A converter is used to convert the millions of digital signals of music, including little bits of information regarding a single note; when the note begins and when it ends.
Lossless has it all while MP3 has much less. Larger MP3 (320) is closer to lossless but for this purpose, 196 mp3 versus lossless is used for the blind tests. 196 is called "cd quality."
If you take a high quality digital to analog converter to the source and give someone high quality headphones upon their first listening test of which is which, lossless or lossy, they will still likely score the guess rate of 50%. This is similar to the results of lie detection.
Then, do it again.
In fact, give the person the high quality DAC (converter) and headphones and let them listen to either lossless or large mp3 (320) with their favorite music, every day...
for a month. Test them now.
And...for another month. Test them again.
And another month of daily listening...
You will see significant increase in the scores.
The high quality DAC is taking millions of bits of information more than normal and giving it to the brain to interpret. At first, the brain did not recognize this overwhelming amount of information but in time the brain recognized the information until, as time goes by, the listener who could score no higher than 50% guess rate is at or near 100% and may now even be able to tell the difference between even closer rivals; lossless and 250 MP3...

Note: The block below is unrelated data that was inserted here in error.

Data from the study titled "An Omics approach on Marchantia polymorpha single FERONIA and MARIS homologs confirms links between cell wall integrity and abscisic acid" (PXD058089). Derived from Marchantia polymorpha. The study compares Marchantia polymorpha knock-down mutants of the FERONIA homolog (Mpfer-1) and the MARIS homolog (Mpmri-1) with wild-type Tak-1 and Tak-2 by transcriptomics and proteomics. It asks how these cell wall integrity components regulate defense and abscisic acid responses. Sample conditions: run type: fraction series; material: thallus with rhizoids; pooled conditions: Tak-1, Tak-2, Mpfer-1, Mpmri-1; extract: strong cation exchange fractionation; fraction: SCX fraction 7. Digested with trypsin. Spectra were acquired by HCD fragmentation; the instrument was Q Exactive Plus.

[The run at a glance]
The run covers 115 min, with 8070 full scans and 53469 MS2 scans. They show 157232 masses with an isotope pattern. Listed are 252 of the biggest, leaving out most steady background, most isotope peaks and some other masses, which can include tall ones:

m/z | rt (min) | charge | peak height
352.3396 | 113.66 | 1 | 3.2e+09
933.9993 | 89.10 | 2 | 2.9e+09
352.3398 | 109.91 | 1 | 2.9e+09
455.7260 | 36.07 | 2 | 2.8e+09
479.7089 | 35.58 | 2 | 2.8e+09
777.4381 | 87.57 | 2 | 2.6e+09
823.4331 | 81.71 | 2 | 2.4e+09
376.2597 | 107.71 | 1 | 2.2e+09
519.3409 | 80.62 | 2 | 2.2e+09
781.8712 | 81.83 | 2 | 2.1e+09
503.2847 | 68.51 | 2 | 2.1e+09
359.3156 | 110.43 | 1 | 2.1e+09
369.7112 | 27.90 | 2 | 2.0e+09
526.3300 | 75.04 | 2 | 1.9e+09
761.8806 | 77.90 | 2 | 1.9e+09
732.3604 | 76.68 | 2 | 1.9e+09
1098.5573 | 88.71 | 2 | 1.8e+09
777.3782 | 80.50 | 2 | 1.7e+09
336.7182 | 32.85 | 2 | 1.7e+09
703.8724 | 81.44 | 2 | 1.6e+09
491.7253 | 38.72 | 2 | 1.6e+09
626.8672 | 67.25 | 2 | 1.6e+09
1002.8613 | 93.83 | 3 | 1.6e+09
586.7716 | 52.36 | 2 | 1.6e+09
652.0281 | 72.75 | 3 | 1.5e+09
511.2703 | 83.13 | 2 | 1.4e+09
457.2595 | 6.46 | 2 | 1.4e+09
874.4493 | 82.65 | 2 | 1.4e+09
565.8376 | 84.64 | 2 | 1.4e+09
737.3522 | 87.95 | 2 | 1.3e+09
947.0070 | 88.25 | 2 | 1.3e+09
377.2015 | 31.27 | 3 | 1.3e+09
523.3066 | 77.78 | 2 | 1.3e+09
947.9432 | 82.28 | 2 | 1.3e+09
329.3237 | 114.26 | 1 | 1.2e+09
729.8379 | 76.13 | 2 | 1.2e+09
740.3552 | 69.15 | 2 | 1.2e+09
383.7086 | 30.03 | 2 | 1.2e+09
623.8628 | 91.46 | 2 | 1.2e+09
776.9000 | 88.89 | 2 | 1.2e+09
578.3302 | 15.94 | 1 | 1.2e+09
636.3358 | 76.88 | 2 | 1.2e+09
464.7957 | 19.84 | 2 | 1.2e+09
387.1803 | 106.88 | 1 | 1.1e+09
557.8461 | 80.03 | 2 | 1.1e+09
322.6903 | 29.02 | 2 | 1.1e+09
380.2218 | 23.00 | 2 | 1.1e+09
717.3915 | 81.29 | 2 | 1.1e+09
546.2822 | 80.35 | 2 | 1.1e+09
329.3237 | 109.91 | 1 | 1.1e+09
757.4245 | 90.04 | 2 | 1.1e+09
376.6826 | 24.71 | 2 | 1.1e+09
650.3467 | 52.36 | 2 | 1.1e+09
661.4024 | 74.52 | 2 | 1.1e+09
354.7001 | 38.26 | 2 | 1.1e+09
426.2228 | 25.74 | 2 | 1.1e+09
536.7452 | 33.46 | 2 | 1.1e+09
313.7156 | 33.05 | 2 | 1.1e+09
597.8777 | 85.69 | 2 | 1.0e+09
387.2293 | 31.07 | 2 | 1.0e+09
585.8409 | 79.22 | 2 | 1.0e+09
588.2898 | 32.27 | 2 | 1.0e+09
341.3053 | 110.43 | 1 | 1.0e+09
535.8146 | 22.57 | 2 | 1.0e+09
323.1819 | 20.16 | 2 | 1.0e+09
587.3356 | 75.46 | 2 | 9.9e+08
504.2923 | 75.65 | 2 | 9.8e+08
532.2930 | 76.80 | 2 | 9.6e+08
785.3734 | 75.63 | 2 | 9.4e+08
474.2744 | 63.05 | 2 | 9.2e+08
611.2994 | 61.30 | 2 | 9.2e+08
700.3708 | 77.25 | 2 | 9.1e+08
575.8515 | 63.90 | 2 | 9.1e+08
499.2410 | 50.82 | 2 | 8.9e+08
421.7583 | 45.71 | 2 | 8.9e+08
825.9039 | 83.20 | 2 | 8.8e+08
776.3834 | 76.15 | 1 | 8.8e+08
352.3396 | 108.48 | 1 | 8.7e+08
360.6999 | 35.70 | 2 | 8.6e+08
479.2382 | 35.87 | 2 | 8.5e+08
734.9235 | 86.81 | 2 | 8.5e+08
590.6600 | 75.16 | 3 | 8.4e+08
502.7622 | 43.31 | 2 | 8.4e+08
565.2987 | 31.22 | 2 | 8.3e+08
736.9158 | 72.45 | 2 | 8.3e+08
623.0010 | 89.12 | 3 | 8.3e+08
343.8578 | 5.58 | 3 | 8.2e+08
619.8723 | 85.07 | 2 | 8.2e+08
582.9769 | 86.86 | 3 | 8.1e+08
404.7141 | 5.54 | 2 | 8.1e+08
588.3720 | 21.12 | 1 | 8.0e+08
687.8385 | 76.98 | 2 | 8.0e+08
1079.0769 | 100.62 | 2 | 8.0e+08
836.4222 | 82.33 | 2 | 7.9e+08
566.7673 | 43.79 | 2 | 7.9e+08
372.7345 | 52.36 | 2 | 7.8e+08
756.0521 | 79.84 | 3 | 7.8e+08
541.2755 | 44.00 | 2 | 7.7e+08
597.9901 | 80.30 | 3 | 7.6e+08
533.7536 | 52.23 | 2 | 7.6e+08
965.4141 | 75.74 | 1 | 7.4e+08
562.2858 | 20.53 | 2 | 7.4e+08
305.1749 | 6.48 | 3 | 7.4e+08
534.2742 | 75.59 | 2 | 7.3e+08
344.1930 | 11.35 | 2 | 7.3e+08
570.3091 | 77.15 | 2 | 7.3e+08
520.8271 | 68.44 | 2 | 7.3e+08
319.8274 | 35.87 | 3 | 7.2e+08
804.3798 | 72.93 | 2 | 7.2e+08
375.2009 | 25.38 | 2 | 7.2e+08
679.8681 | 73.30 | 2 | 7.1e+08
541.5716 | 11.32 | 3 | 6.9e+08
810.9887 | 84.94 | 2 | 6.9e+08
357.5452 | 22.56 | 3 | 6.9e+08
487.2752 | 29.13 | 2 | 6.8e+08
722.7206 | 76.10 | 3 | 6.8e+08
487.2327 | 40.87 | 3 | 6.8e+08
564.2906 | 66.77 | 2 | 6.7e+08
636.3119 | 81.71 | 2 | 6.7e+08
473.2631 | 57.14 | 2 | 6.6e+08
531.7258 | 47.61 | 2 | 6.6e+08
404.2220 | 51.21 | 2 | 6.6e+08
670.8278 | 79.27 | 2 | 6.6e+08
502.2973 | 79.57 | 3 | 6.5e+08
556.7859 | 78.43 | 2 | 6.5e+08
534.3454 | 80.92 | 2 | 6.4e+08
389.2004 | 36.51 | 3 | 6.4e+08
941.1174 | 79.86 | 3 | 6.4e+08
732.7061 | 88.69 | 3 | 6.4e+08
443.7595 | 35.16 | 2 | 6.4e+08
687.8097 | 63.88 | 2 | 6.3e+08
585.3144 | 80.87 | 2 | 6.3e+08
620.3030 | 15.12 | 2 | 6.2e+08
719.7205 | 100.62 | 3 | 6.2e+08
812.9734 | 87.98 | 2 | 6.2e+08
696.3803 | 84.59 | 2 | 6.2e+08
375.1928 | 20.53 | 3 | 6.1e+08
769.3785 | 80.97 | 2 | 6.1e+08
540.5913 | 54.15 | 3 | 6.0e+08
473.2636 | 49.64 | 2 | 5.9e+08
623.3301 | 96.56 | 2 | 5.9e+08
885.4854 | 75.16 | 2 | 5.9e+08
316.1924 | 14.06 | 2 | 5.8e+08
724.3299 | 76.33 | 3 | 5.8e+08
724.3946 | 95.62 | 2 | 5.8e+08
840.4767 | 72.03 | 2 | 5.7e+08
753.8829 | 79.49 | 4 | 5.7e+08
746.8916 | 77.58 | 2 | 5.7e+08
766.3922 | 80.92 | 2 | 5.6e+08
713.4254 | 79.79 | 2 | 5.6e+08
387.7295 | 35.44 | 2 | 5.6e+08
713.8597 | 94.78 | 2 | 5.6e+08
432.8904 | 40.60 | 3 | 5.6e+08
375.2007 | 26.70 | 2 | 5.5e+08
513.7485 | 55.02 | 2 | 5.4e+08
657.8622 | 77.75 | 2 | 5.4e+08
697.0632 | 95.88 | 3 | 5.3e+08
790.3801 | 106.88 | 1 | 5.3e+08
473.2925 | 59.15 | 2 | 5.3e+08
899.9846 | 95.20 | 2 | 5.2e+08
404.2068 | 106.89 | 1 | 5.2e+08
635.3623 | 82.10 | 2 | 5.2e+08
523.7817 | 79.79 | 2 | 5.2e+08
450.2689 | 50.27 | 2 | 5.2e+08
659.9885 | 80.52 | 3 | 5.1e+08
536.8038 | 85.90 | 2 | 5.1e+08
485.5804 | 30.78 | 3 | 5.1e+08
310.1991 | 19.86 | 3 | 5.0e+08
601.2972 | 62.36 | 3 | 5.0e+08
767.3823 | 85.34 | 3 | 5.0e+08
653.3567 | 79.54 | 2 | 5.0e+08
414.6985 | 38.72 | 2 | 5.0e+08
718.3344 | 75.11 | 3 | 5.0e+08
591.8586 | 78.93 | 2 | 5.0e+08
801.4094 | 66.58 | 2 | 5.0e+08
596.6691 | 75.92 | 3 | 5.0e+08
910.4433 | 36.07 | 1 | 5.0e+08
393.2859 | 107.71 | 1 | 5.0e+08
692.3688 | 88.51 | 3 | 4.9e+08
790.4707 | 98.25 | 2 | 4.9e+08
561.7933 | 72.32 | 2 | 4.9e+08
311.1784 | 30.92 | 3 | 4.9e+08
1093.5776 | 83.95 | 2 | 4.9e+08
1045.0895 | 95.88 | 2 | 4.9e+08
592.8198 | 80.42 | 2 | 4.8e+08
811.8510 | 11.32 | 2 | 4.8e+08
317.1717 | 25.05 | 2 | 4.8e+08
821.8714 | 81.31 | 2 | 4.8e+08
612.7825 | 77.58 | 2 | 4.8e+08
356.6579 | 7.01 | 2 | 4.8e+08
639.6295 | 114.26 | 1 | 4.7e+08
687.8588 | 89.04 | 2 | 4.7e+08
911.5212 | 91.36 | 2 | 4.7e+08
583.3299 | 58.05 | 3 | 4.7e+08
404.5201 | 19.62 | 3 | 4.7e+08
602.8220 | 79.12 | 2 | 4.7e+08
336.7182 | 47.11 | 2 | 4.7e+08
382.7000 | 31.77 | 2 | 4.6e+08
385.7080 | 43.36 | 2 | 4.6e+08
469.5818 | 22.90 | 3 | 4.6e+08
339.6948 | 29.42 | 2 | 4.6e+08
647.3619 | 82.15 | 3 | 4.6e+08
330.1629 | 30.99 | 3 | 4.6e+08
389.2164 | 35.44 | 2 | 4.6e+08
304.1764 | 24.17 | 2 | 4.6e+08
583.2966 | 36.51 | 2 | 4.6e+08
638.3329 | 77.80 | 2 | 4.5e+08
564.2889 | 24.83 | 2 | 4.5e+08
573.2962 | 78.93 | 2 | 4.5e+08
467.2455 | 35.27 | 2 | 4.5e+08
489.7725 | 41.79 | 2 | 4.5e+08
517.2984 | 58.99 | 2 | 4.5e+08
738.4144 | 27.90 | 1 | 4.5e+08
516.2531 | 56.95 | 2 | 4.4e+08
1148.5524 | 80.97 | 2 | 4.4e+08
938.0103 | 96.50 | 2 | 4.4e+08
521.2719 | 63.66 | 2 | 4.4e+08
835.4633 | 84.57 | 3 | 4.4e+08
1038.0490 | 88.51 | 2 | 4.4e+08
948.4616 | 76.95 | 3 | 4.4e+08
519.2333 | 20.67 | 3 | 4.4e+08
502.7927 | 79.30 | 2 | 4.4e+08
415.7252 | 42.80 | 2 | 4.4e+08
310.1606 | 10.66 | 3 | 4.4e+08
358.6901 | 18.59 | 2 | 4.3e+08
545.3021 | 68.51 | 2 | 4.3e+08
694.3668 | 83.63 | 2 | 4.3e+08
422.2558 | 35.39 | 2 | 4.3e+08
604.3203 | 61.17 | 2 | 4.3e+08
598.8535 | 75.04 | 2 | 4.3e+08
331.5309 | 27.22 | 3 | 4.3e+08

and so on.
Sometimes the person who has purchased the headphones or DAC says, "it needed time to burn in" and it is "much better now that it has 300 hours on it", or something similar. The testing of the equipment at 300 hours is the same at 1 hour: the electrical wiring is moving signals just as it was the day before. The difference is not in the speaker, but in the brain's ability to interpret the complexity of sound.
The DACs within phones and computers are generally of much lower quality with the money invested elsewhere. When one purchases a quality DAC to bypass their computer or phone's DAC, and quality headphones, the music appreciate increases immediately, but over the course of days, weeks and months, the increase is significant enough that they will not want to return to severely compressed music files again. Neil Young was right.